protein shakes and protein from whole foods

Protein is protein no matter how you get it, right? Well, yes and no. Protein is an essential nutrient that builds and repairs muscle fibers. You can get the protein you need from whole foods, from supplements or from both, but there are a few important distinctions between the sources to consider as you’re planning your diet.

Protein From Whole Foods

The best known sources of protein, including meat and dairy, are complete proteins. That means they provide every amino acid the body needs to synthesize muscle and stimulate tissue growth and repair. They also come with vitamins, minerals, dietary fiber and disease-preventing antioxidants. In addition to health benefits like reducing your risk for cancer and heart problems, these substances promote digestive health and satiety. Whole foods also lack the list of potential negative side effects that can come from protein shakes, including gastrointestinal distress, nausea, bloating, headaches, nutrient deficiencies or negative interactions with certain medications.

Protein From Shakes

Most packaged shakes are also made from complete proteins, such as whey or casein, and they are fortified with many of the vitamins and minerals you’d find in regular food. A typical shake provides an entire meal’s worth of protein, 20 to 30 grams, in a single serving. However, shakes can’t provide the fiber or antioxidants that many protein-rich whole foods, such as lentils or quinoa, can. So although shakes are an easy source of high-quality protein, it’s preferable to get most or all of your protein from whole foods instead.

Body Composition

One advantage that certain protein shakes might provide over whole foods is the potential to improve body composition, even without making any other dietary or exercise changes. A comprehensive research review published in 2018 in the Journal of the American College of Nutrition found that overweight study participants who supplemented their diets with whey protein lost more weight and fat mass over various trial periods of time than a control group of subjects who did not supplement. For this type of physical result, the protein source might matter; in another study published in 2017 in a different journal, subjects who supplemented with casein protein did not experience any positive effects on body composition.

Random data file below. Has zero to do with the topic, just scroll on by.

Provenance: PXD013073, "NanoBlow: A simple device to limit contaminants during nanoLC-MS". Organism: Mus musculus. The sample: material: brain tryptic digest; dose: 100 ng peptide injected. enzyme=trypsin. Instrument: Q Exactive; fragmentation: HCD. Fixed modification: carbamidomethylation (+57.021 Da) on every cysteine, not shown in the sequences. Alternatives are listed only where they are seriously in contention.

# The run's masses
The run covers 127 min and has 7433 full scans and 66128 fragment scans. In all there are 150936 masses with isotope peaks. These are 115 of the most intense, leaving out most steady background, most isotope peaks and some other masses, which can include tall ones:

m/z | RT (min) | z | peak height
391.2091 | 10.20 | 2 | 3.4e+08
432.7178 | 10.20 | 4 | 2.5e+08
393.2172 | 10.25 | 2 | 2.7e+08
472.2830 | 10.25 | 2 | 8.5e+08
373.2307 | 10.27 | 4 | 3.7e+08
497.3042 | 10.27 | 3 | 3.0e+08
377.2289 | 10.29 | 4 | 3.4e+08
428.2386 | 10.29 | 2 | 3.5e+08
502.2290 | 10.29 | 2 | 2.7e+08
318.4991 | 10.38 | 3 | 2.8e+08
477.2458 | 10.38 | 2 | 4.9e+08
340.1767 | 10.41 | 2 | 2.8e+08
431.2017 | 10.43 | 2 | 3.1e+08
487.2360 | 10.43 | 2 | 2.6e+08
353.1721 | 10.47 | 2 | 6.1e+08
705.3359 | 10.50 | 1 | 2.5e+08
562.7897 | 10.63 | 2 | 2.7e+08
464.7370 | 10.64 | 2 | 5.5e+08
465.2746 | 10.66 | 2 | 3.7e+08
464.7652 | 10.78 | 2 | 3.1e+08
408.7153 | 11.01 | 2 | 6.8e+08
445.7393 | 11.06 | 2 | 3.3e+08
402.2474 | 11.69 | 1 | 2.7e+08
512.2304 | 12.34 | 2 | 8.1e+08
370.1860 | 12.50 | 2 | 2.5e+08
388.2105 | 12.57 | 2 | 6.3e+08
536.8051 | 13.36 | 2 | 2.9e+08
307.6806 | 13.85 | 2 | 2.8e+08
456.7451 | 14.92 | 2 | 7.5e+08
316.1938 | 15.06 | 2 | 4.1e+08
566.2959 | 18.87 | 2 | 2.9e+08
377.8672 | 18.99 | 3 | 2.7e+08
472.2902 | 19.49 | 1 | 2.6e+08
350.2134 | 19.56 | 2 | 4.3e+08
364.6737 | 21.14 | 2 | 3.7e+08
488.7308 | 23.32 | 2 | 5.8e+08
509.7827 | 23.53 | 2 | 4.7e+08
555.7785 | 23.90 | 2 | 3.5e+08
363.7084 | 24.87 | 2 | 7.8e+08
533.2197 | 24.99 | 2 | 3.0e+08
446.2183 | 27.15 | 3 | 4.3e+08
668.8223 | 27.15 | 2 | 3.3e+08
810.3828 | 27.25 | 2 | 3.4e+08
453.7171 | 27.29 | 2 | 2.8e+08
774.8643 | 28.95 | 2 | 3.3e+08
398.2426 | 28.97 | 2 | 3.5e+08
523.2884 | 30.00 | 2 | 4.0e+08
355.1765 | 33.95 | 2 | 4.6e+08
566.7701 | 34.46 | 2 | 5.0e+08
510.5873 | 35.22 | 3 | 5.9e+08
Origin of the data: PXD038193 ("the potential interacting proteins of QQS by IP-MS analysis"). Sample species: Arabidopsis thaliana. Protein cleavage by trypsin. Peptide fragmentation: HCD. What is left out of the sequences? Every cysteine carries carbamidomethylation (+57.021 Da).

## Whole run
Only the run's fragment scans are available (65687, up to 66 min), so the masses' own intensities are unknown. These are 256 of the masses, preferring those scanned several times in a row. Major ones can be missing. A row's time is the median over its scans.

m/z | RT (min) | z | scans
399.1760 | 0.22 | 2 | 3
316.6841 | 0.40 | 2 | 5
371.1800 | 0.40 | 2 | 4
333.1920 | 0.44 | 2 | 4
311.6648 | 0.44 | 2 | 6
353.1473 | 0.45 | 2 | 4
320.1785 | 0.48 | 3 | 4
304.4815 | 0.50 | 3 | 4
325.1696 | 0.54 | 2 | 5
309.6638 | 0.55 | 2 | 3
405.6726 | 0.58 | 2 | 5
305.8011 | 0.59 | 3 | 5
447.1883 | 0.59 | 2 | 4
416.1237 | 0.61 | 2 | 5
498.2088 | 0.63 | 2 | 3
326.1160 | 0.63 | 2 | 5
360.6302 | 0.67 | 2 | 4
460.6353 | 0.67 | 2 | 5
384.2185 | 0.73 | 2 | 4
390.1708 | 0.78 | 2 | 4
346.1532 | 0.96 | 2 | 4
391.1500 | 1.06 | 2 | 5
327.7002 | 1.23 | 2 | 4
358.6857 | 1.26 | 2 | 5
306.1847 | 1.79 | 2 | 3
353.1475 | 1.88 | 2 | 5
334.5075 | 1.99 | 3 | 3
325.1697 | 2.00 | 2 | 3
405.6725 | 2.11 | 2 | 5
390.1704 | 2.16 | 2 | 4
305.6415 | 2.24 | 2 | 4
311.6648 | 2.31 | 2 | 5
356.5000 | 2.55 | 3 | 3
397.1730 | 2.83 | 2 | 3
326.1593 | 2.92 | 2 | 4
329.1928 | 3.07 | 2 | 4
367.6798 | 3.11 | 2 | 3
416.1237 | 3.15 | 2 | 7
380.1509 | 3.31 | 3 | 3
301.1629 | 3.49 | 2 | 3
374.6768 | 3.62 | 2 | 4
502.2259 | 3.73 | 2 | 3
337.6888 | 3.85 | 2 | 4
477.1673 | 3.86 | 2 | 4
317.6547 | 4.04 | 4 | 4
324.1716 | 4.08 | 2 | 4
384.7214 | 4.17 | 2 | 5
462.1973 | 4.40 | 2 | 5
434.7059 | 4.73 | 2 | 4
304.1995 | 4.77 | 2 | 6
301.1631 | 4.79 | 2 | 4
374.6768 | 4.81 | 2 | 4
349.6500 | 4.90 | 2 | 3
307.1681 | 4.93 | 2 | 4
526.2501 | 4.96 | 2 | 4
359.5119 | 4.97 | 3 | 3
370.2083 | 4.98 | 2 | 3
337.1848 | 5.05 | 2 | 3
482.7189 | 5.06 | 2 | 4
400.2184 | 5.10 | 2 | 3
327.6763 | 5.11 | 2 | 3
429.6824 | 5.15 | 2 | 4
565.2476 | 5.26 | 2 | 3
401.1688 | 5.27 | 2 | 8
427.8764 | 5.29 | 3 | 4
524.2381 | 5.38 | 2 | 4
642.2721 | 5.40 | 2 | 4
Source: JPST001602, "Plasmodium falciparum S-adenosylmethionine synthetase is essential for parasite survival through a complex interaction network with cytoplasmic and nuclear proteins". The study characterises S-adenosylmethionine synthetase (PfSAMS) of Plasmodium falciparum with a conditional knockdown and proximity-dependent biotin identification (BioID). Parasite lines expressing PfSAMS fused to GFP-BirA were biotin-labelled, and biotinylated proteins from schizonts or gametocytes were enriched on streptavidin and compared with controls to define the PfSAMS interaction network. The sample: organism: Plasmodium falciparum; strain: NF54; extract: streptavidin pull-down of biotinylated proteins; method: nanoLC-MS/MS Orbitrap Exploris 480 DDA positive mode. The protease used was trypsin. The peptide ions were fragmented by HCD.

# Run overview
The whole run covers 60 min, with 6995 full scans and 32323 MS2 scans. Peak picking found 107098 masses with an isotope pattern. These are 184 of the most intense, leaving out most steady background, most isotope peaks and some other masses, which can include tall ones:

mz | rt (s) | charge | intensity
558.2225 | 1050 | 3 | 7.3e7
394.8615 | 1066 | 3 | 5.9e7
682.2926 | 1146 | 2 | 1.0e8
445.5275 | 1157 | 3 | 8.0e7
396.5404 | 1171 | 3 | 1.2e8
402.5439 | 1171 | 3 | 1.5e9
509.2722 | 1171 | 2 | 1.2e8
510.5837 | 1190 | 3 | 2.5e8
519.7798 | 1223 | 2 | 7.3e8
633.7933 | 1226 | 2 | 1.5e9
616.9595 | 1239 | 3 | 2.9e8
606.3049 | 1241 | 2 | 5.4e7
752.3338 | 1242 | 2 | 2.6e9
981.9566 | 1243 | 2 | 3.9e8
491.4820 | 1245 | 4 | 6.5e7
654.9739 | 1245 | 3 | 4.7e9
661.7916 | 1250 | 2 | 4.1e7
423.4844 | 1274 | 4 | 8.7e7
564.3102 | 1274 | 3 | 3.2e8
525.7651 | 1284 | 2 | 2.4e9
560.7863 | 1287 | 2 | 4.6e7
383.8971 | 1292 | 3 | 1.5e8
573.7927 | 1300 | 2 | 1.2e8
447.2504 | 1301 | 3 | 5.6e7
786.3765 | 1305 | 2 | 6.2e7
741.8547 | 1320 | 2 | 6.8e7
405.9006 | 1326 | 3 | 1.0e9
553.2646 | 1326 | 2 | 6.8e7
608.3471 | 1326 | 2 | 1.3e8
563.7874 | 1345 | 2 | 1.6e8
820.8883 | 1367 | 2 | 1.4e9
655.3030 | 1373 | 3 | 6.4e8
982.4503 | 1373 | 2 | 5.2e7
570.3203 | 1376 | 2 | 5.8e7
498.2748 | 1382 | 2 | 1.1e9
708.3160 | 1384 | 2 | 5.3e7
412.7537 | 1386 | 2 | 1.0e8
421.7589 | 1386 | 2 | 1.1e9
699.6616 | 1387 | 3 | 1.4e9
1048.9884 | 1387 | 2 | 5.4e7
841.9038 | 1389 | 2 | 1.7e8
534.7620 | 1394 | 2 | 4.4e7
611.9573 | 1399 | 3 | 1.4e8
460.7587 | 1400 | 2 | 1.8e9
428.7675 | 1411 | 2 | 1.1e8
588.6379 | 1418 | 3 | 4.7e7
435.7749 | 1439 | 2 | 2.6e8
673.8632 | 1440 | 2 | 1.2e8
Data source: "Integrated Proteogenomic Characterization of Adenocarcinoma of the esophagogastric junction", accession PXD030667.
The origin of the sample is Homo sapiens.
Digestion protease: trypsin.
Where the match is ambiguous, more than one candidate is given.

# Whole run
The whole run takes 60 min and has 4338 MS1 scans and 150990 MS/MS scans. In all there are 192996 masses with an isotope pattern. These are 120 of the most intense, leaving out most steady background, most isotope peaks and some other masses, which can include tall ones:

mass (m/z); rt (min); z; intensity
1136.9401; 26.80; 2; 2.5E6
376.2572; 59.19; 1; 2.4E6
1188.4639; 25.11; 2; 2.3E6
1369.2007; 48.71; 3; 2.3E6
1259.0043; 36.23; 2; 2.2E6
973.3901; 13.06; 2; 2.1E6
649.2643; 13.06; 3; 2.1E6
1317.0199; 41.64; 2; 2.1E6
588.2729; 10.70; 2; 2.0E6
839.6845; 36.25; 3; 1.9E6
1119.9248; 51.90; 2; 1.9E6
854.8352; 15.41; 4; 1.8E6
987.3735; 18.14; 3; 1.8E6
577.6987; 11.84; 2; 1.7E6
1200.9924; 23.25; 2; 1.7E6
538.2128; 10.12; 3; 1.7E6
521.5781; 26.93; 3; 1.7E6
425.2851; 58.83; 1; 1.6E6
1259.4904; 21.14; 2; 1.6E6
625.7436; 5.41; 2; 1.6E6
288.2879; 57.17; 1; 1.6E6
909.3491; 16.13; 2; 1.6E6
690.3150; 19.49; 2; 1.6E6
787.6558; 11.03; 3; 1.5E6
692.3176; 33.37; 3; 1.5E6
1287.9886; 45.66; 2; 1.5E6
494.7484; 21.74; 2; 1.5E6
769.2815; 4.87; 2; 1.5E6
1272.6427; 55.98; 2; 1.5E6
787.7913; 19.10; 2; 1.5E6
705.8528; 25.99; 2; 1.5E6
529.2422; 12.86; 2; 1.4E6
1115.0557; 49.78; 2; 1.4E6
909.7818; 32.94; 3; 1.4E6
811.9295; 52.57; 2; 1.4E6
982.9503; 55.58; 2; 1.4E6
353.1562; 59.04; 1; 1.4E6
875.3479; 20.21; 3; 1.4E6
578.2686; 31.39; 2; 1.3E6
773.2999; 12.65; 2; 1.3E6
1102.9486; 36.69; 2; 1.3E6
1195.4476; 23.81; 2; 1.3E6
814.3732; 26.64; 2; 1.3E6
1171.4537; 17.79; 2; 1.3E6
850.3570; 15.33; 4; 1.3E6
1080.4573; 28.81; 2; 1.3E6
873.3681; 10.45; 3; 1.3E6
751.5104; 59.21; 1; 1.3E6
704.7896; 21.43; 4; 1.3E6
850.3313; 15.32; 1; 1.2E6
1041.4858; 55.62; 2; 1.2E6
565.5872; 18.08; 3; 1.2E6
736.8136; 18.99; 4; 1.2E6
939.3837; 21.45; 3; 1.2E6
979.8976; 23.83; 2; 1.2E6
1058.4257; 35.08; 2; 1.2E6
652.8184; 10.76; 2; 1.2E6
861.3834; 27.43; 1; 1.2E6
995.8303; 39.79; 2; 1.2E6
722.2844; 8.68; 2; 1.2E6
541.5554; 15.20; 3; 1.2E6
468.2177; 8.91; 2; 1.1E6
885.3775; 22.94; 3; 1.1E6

The Convenience Factor

Just because people understand the importance of eating a healthy, balanced diet doesn’t mean they always have the time or energy to do it. Real life is busy, and saving you time is another area in which protein shakes excel. If you’re starving and you have a choice between mixing up a shake and grabbing a bag of chips from the vending machine, that shake is an easy – and much healthier – way to tide you over until your next full meal. Just make sure to consider the whole picture by carefully reading nutrition labels and trying not to rely on shakes as a crutch. Rather than a dietary staple, they’re best as an occasional supplement to a balanced diet that focuses on real food.

Credits: Eating Protein Vs. Drinking a Protein Shake
Written by Carly Schuna; Updated May 18, 2018
http://healthyeating.sfgate.com/eating-protein-vs-drinking-protein-shake-6139.html